Special education spending is based on federal law, which dictates what types of educational modifications students with special needs receive, but only provides 45 percent of the funding. “We’re just asking federally that they fund their promise. You made these rules, fund it,” Bigger said. Sometimes, he added, the cost is as small as $20, but for a few of the students, it can be as much as $100,000.
Regarding early childhood education, Bigger said the districts appreciate the research showing students need multiple literary experiences by the age of three, which parents could provide. “We need to do a better job educating parents about their role,” he said.
Hiring support staff has become a significant problem in Pennsylvania for all school districts, but Bigger said he is now beginning to see issues with classroom teachers as well. “We have an open English Language Arts position right now in sixth grade. Zero applicants. Zero.” He said it was the first time he had ever experienced this situation in his career. He added that the district representatives pressed the legislatures present to look at possibly modifying the requirements and recruitment for teachers in the field.
In terms of cyber schooling, Bigger said “There is no political will to solve the problem. It’s a fight between lobby dollars.” Although cyber education has been piggybacked onto the charter schools’ initiatives, Bigger said he believed that while charter schools have been worthwhile, cyber schooling has had poor results.
In other board business, two donations were approved:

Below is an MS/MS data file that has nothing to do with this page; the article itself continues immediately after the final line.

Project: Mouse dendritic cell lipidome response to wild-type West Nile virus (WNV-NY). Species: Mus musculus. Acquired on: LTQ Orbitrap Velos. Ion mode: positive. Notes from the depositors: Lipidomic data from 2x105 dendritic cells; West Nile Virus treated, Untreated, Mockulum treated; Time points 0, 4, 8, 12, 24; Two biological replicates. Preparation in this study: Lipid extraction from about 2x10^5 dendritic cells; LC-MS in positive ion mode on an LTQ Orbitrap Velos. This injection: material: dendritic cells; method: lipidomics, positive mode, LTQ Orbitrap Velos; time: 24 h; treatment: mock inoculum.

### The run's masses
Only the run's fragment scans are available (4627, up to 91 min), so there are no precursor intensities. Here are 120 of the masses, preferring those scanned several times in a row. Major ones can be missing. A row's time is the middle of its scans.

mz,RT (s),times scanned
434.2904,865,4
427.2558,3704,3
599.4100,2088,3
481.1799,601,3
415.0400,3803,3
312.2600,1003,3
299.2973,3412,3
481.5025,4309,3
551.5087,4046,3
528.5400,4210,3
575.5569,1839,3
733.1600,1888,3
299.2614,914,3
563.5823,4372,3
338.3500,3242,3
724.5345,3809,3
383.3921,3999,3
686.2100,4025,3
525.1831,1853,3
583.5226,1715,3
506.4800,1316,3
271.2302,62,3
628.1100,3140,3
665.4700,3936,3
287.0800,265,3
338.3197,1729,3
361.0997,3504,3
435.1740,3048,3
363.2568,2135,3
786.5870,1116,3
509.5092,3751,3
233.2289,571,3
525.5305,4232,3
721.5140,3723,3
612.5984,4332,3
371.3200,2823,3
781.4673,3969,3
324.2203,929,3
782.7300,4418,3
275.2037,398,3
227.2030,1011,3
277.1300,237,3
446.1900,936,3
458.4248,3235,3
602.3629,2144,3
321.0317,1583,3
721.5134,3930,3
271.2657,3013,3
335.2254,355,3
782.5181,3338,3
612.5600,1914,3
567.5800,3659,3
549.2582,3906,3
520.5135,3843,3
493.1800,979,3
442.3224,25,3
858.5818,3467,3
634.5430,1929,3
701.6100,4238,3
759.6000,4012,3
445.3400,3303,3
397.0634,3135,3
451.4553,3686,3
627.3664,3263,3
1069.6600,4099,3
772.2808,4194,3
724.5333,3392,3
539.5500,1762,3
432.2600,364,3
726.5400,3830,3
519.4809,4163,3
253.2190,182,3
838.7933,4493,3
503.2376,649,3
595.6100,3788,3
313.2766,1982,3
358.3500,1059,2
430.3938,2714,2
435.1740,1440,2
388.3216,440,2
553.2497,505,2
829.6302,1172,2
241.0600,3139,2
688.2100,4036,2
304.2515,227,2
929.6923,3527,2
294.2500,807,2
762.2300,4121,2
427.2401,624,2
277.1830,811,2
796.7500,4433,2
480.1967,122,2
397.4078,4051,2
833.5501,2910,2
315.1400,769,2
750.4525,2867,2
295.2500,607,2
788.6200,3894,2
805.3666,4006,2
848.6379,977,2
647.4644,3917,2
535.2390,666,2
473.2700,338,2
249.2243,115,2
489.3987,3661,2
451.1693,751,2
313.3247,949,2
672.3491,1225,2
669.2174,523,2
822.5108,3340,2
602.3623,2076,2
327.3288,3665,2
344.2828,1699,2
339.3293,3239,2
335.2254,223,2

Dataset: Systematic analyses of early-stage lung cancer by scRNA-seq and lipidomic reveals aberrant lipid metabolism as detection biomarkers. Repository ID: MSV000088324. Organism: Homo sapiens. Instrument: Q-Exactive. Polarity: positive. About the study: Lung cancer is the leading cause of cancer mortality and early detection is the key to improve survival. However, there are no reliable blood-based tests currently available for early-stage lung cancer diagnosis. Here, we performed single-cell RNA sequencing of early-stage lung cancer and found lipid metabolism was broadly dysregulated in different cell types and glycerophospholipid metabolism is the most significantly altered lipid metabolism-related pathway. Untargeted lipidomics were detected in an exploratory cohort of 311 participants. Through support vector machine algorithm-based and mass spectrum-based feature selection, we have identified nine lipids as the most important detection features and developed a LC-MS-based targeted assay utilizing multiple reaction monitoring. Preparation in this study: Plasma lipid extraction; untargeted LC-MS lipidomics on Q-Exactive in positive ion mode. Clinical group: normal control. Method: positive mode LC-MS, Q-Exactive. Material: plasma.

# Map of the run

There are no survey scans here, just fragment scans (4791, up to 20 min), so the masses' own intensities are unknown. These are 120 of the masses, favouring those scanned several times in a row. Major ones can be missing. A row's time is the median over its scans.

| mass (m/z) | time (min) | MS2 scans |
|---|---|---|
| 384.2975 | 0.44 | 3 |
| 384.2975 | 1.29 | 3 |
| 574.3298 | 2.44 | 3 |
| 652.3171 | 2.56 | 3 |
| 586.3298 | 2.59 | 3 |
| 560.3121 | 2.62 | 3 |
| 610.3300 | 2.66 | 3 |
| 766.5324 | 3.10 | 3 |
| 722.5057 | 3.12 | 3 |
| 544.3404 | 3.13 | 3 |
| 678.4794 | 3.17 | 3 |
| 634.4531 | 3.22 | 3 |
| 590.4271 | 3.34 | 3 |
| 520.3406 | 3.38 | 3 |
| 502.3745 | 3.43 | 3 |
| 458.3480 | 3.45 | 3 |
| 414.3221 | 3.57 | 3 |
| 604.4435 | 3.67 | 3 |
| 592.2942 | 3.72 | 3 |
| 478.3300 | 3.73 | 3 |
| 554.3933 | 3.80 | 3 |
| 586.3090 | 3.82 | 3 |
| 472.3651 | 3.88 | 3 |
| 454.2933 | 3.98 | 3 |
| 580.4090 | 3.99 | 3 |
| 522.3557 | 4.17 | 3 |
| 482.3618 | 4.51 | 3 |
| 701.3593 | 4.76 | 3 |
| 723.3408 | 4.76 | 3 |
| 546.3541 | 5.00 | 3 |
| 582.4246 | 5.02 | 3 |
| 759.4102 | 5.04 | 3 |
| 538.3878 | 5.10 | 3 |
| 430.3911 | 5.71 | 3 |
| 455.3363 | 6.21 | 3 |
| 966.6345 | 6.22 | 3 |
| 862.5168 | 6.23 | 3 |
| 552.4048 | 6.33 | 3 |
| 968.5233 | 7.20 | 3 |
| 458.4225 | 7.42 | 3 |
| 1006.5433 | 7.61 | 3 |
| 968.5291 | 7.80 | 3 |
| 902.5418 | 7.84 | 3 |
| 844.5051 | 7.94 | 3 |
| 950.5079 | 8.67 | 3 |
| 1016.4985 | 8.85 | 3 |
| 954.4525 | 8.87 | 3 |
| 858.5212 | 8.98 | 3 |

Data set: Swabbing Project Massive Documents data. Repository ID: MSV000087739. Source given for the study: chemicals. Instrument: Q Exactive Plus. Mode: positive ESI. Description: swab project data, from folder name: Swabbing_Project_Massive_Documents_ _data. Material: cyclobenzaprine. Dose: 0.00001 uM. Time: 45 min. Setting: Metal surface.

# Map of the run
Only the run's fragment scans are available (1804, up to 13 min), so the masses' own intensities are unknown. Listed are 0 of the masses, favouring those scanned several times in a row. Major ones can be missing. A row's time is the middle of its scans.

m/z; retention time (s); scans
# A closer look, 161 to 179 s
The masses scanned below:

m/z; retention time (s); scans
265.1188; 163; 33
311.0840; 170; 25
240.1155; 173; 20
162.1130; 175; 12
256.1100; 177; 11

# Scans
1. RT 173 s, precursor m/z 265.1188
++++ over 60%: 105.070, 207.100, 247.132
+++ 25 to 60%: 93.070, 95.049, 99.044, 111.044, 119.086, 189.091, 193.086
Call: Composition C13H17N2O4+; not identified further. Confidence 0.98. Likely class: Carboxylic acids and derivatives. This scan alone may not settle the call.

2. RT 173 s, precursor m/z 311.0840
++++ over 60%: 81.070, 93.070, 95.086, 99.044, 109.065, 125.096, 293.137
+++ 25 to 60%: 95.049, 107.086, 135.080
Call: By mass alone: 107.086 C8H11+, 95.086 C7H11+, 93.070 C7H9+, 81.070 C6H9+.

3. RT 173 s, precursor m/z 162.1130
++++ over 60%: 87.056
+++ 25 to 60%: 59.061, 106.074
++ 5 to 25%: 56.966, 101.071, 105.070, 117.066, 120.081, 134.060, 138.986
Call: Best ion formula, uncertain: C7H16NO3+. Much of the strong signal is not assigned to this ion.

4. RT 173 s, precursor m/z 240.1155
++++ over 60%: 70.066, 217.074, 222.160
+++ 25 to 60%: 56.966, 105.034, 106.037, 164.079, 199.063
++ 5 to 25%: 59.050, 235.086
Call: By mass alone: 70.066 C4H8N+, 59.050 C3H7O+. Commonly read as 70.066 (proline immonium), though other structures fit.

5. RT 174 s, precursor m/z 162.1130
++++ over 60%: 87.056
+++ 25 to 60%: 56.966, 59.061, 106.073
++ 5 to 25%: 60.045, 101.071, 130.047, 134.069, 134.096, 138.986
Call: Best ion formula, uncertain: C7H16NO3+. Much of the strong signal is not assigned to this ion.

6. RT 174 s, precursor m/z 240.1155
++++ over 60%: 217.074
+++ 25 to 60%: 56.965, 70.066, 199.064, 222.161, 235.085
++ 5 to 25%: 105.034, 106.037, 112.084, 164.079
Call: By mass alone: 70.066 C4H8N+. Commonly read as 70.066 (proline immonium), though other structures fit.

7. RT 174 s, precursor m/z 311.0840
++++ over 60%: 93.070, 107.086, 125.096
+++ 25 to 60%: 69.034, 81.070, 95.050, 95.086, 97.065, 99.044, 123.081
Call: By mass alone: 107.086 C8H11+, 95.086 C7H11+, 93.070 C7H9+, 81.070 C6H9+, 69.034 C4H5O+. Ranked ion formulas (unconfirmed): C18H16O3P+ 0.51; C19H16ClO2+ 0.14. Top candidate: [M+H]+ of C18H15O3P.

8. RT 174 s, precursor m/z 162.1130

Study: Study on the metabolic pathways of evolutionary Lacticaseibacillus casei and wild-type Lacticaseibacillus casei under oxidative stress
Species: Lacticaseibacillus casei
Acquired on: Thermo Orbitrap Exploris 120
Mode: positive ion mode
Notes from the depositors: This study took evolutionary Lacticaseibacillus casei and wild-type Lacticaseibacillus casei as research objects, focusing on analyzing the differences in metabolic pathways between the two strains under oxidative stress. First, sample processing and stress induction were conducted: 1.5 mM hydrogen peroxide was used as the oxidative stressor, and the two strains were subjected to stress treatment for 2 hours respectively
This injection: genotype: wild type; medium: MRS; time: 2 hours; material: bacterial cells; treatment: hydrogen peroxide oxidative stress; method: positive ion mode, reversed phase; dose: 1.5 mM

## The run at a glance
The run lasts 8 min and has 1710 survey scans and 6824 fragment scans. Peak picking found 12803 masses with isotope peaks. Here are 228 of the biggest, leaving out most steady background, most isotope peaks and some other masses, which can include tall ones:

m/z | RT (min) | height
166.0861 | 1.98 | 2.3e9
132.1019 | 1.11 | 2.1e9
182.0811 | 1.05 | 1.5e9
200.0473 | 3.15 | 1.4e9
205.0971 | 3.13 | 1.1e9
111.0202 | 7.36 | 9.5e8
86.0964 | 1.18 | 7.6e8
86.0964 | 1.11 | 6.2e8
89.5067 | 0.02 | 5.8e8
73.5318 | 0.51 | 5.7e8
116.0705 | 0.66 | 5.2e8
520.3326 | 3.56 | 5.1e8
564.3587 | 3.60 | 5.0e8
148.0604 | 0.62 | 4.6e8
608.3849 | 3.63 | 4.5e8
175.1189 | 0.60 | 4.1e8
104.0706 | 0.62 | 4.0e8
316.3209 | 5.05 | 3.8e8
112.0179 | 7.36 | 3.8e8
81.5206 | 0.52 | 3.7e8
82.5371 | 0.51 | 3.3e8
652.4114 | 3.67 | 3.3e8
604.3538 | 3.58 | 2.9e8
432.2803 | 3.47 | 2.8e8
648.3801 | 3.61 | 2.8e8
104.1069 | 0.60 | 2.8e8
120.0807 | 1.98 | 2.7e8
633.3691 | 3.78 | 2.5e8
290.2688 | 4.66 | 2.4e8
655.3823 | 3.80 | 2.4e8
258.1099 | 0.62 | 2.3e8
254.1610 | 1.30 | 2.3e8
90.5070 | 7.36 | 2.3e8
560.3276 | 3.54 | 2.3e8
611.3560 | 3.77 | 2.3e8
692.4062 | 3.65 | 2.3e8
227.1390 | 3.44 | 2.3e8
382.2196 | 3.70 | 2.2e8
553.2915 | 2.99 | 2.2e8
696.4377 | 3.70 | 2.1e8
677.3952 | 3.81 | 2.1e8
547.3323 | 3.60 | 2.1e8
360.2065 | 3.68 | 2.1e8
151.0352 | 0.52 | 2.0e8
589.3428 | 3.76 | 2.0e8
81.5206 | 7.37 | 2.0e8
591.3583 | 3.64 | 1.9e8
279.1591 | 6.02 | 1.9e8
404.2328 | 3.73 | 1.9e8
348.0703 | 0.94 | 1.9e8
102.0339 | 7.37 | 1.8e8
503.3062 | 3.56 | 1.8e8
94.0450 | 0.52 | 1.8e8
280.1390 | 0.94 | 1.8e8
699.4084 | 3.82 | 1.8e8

- $2,500 for hats for students in need from the Thunderbolt Foundation in association with Community Aid
- $400 for the gaming and chess club from Donors Choose. The board thanked the organizations for their donations.
As part of the Thunderbolt Foundation Report, Beth Becker announced LASD had been awarded a $10,000 grant to support the purchase of shoes and snow boots for kids in need, a care closet for the high school, and snacks for students at the middle and elementary school level. She also announced teacher grants would be available again in January, including one that targets student grant writers who seek funding for co-curricular events. “We’re excited to give students the opportunity to apply for some funds to support the groups they are working with.”
Students of the month were recognized. They include Kieran McKeon, Kindergarten; Ava Clark, Grade 3; Noah Karbonski, Grade 8; Kathryn Eyer and Christian Keller, Grade 12.
A public hearing took place on Dec. 7 regarding the new construction project, priced at nearly $53 million and planned to begin in 2024. Written comments concerning the new construction may be submitted to Superintendent Chris Bigger by Jan. 7, 2023.
Featured image caption: Students of the Month for November: L – R: Kieran McKeon-Kindergarten; Kathryn Eyer-Senior; Noah Karbonski-8th Grade; Christian Keller-Senior; and Ava Clark-3rd Grade
Judith Cameron Seniura is a freelance reporter. She began her journalism career in the early ‘70s and has written for newspapers, magazines, and other media in Ontario, Canada, Alaska, Michigan, Nebraska, San Antonio, Maryland, and Pennsylvania.